Ger­many’s largest op­po­si­tion party is a Rorschach test

The Star Democrat - - OPINION - Be­fore GE­ORGE F. WILL The Econ­o­mist Ge­orge Will’s email ad­dress is [email protected]­post.com.

BERLIN — Ar­min-Paulus Ham­pel, a for­mer jour­nal­ist and com­men­ta­tor who now is a mem­ber of the Bun­destag, is ebul­lient, af­fa­ble, opin­ion­ated, vol­u­ble and ex­cel­lent com­pany at lunch. But be­cause his party is Al­ter­na­tive for Ger­many, one won­ders whether he is rep­re­sen­ta­tive of it, and whether he is as con­ge­nial po­lit­i­cally as he is so­cially.

AfD is a Rorschach test for ob­servers of Ger­man pol­i­tics, who see in it ei­ther a re­crude­s­cence of omi­nous na­tional ten­den­cies or a healthy re­sponse of the po­lit­i­cal mar­ket to un­ad­dressed anx­i­eties. It was founded in 2013, two years Chan­cel­lor An­gela Merkel im­pul­sively de­cided to wel­come al­most a mil­lion asy­lum seek­ers, most from the Mid­dle East. The na­tion was abruptly chal­lenged to be­come a melt­ing pot at a mo­ment when there was in­creas­ing in­ter­est in re­cap­tur­ing a sense of Ger­man­ness.

Pol­i­tics usu­ally is grounded in griev­ances, and Ham­pel nurses AfD’s orig­i­nat­ing com­plaint, which was that Ger­many’s role un­der the EU’s com­mon cur­rency has been to bail out sloth­ful, spend­thrift Greeks and other south­ern Euro­peans. In this, AfD re­sem­bles Amer­ica’s tea party move­ment, which was a spon­ta­neous com­bus­tion in re­sponse to TARP (the Trou­bled As­set Re­lief Pro­gram), the bailout of banks and of peo­ple with im­prov­i­dent mort­gages.

AfD is strong­est where re­sent­ments are deep­est — in what was, un­til 1990, East Ger­many. There, change has come fast and hard, and in­comes are still sig­nif­i­cantly below those in the rest of Ger­many, which was spared im­mer­sion in so­cial­ism. AfD has pop­ulism’s hos­til­ity to the dis­rup­tions and ho­mog­e­niza­tion that ac­com­pany glob­al­iza­tion. Hence AfD par­takes of pop­ulism’s fail­ure to will the means for the ends it wills: Glob­al­iza­tion is not op­tional for any de­vel­oped na­tion, least of all Ger­many, which on a per capita ba­sis ex­ports roughly four times more than the United States and 10 times more than China.

Ham­pel, who sits on the Bun­destag’s for­eign re­la­tions com­mit­tee, is, to say no more, un­der­stand­ing of Rus­sia’s on­go­ing ag­gres­sion against Ukraine, which he says has long been cen­tral to Rus­sian iden­tity, has many eth­nic Rus­sians, and so on. He sug­gests that Rus­sia’s be­hav­ior in its sphere of in­flu­ence is none of Ger­many’s busi­ness. His views on this — call it “Ger­many first” — can be wrong with­out be­ing dis­rep­utable. How­ever, given what is known about Rus­sian med­dling in other na­tions’ do­mes­tic pol­i­tics, it would be re­as­sur­ing to know that AfD re­ceives no Rus­sian sub­ven­tions. Three years ago, hack­ers work­ing for Rus­sia pen­e­trated the Bun­destag’s com­puter net­work.

Ed­mund Burke, found­ing fa­ther of mod­ern con­ser­vatism, said: “To be at­tached to the sub­di­vi­sion, to love the lit­tle pla­toon we be­long to in so­ci­ety, is the first prin­ci­ple (the germ as it were) of pub­lic af­fec­tions.” He meant that na­tional pa­tri­o­tism sprouts from lo­cal soil, from the rich loam of civil so­ci­ety’s com­mu­ni­tar­ian in­sti­tu­tions such as fam­i­lies, churches, la­bor unions, clubs, ser­vice or­ga­ni­za­tions, etc. But as the Eu­ro­pean Union moves, more im­pla­ca­bly than demo­crat­i­cally, to­ward ever-deep­en­ing “har­mo­niza­tion” of na­tional po­lit­i­cal prac­tices and eco­nomic poli­cies, pop­ulist move­ments re­coil by em­brac­ing Europe’s na­tions them­selves as the lit­tle pla­toons, the molec­u­lar sub­di­vi­sions that fo­cus af­fec­tions.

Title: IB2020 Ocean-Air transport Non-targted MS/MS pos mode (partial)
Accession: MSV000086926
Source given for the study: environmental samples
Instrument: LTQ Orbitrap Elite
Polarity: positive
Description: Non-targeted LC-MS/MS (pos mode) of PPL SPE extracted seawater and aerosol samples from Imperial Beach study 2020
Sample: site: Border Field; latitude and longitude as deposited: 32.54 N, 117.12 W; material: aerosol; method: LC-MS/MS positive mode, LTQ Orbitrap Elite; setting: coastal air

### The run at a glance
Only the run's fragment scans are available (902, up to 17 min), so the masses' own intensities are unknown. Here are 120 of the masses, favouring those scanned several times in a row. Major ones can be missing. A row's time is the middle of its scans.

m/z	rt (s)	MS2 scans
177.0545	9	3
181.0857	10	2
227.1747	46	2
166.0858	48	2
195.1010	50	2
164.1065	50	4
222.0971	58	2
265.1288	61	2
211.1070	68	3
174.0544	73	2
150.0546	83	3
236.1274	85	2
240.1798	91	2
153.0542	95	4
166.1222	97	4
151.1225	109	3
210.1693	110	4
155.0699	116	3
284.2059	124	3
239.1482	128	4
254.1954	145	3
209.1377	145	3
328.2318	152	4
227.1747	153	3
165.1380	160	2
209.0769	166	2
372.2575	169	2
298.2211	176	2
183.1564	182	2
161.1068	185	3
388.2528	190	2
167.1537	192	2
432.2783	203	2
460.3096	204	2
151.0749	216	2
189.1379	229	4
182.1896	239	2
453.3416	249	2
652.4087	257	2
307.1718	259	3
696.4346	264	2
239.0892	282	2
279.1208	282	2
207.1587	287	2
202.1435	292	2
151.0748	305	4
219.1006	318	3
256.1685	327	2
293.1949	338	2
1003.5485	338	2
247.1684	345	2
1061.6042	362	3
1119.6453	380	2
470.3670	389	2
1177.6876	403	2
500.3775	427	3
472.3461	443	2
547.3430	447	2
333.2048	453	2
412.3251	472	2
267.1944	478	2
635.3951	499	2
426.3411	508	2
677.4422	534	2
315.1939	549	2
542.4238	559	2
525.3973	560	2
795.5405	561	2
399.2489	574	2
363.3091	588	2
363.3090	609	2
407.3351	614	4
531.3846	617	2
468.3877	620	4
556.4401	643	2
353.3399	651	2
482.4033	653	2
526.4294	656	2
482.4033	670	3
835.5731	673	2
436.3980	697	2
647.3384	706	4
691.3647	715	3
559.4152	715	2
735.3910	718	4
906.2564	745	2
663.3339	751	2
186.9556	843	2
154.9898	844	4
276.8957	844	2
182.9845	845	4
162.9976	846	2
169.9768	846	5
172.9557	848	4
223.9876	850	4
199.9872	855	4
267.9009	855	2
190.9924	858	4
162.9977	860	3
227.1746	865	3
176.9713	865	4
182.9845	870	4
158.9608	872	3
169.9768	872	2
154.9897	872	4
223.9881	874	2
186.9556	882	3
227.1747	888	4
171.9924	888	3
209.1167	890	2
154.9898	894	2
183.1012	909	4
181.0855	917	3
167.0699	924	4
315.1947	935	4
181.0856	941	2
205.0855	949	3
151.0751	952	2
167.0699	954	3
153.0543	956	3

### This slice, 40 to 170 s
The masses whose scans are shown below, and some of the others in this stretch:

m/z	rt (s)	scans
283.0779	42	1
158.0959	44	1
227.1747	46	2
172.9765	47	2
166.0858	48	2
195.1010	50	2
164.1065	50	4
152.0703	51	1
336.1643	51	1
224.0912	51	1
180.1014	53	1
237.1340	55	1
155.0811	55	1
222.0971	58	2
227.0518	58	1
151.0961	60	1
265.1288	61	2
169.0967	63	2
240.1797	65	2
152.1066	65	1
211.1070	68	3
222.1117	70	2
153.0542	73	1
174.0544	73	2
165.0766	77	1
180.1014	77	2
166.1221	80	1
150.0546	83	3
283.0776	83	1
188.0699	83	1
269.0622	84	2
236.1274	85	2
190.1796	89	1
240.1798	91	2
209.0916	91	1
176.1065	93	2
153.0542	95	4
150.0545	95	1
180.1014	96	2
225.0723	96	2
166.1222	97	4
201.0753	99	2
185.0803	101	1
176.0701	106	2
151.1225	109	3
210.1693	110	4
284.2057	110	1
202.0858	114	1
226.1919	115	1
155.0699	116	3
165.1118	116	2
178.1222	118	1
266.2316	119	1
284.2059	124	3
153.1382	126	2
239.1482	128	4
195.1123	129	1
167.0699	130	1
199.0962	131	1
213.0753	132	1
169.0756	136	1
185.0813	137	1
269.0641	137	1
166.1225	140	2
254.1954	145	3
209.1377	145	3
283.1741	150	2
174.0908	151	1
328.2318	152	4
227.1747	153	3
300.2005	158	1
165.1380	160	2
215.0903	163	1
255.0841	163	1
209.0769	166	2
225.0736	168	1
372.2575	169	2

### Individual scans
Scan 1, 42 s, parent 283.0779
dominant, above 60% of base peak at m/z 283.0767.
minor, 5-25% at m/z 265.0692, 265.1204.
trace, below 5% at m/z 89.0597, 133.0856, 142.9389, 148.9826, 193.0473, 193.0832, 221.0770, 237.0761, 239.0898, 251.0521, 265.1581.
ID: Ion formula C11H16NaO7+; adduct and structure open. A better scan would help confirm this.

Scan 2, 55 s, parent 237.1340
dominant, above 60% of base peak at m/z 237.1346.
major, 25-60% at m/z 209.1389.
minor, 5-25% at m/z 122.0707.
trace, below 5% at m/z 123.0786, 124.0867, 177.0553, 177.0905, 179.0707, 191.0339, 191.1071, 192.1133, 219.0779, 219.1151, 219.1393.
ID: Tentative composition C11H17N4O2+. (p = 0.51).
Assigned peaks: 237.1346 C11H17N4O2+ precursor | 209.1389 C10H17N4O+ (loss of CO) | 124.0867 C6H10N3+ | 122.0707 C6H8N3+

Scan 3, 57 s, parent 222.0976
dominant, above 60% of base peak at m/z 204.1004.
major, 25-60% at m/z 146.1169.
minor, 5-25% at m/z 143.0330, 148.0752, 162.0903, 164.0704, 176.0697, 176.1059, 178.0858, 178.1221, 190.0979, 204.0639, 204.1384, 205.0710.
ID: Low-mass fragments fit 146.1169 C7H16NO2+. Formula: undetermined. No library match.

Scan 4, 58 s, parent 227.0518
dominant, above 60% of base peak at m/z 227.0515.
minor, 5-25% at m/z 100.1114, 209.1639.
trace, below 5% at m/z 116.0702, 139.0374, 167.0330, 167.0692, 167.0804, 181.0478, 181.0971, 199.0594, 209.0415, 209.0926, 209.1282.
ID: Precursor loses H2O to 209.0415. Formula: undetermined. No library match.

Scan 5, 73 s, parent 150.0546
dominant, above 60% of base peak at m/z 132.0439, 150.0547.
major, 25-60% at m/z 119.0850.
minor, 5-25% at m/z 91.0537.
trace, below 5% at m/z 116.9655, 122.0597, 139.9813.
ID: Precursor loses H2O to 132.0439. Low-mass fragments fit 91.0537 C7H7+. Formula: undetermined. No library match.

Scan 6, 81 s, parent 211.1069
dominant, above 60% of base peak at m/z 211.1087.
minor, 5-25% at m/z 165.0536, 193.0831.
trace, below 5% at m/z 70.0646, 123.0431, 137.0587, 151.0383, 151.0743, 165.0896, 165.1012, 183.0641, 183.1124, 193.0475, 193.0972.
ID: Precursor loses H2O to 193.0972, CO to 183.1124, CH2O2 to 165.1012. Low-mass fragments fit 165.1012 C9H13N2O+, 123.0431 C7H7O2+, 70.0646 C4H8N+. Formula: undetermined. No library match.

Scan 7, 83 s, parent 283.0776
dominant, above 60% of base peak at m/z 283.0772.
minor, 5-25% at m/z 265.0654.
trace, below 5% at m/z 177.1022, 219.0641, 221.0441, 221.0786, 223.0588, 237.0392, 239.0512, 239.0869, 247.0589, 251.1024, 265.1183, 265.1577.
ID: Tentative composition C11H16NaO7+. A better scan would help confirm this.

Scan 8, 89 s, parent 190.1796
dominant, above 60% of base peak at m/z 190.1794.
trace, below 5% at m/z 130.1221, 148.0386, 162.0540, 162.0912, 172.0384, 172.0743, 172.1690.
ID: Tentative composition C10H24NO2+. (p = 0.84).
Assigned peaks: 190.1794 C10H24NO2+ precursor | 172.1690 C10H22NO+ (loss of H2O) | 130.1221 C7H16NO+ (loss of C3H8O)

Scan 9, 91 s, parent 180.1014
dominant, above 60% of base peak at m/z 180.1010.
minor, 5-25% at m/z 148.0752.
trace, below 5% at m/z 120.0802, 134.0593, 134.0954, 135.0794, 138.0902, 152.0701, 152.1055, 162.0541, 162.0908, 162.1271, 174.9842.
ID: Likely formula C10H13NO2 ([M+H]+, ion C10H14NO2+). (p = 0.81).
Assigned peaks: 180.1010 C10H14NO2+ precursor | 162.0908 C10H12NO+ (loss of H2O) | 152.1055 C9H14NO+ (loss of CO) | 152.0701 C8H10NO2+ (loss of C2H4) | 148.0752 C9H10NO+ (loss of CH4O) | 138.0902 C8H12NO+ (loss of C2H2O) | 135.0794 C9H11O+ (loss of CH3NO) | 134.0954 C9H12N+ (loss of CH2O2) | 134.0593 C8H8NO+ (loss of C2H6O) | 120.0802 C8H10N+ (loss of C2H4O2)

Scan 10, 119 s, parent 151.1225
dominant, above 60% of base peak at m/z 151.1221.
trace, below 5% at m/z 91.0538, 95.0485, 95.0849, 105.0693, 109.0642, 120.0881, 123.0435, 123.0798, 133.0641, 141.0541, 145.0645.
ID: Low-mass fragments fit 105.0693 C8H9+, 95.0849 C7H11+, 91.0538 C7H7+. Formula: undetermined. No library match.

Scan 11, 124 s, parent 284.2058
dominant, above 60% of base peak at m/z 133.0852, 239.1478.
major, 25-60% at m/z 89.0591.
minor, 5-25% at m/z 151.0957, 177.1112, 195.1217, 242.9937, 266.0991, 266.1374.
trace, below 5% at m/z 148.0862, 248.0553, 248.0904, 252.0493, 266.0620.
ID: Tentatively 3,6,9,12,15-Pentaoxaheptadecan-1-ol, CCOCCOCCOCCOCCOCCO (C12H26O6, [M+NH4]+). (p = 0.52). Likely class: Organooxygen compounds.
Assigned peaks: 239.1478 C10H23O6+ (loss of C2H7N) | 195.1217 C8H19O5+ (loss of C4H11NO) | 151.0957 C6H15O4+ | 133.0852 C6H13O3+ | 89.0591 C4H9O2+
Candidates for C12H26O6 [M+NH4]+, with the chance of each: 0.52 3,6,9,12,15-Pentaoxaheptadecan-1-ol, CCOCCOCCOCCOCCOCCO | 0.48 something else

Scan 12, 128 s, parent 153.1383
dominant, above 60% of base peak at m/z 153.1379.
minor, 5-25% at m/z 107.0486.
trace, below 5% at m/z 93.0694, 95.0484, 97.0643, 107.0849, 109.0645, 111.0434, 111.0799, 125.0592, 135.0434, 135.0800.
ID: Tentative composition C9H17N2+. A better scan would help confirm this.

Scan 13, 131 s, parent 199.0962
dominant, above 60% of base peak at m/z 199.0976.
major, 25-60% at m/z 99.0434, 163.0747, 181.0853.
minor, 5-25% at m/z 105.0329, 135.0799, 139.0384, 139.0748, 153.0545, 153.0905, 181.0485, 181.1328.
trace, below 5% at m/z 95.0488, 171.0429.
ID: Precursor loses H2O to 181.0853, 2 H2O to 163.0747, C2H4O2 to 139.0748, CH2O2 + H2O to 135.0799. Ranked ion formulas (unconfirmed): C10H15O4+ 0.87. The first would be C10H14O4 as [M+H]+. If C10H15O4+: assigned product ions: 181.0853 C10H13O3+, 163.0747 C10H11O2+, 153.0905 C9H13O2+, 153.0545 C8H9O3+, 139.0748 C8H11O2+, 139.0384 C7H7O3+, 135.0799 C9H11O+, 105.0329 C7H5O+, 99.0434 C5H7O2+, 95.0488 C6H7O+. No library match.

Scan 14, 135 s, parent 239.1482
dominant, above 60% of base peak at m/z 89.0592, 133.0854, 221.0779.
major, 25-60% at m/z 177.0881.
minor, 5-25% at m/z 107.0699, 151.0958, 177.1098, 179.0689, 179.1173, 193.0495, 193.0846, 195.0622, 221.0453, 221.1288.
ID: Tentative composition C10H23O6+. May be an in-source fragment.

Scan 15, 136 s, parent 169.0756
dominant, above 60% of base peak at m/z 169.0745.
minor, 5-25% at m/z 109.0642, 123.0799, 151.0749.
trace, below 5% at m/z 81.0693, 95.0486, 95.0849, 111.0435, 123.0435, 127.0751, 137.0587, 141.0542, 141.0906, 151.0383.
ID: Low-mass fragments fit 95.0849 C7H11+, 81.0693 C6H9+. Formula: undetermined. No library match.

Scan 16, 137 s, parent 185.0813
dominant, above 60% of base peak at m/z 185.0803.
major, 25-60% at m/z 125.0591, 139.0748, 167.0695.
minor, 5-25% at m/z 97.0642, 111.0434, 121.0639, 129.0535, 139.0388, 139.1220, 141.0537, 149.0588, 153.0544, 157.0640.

mag­a­zine di­ag­noses many de­vel­oped na­tions’ dis­con­tents as “an out­break of nos­tal­gia,” an “orgy of rem­i­nis­cence” that serves as “an an­chor in a world be­ing trans­formed” and a “source of re­as­sur­ance and self-es­teem.” In Ger­many, how­ever, nos­tal­gia is, for rea­sons as painful as they are ob­vi­ous, still prob­lem­atic, even pre­sump­tively dis­rep­utable.

When an AfD elec­tion party con­cluded with par­tic­i­pants singing the na­tional an­them, many scolds con­sid­ered this trans­gres­sive. It is, how­ever, dan­ger­ous for a na­tion to de­tect dan­ger in ex­pres­sions of na­tional pride, or in the search for a na­tional iden­tity be­yond eco­nomic suc­cess. Sup­press ex­pres­sions of na­tional pride and you risk reap­ing a cur­dled ver­sion of pride.

A premise of post­war Ger­man pol­i­tics has been that there should be no party to the right of the Chris­tian Demo­cratic Union. There is now, and AfD is the largest op­po­si­tion party in the Bun­destag. Ham­pel con­sid­ers AfD the “nat­u­ral suc­ces­sor” to the CDU, which has gov­erned Ger­many for 50 of the last 70 years. His mea­sured judg­ment is that Ger­many can have an AfD chan­cel­lor in 2023. Then the party will be just 10 years old. How­ever, Amer­ica’s Re­pub­li­can Party was just 6 years old when it won the pres­i­dency. But in 1860 the Amer­i­can na­tion was com­ing apart in an ir­re­press­ible con­flict, while sta­ble, tem­per­ate Ger­many will not be un­rav­el­ing four years from now.

COR­REC­TION: A re­cent Ge­orge F. Will col­umn re­ferred to Ger­many’s So­cial Demo­cratic Party as “SDP.” The cor­rect ini­tial­ism is “SPD.”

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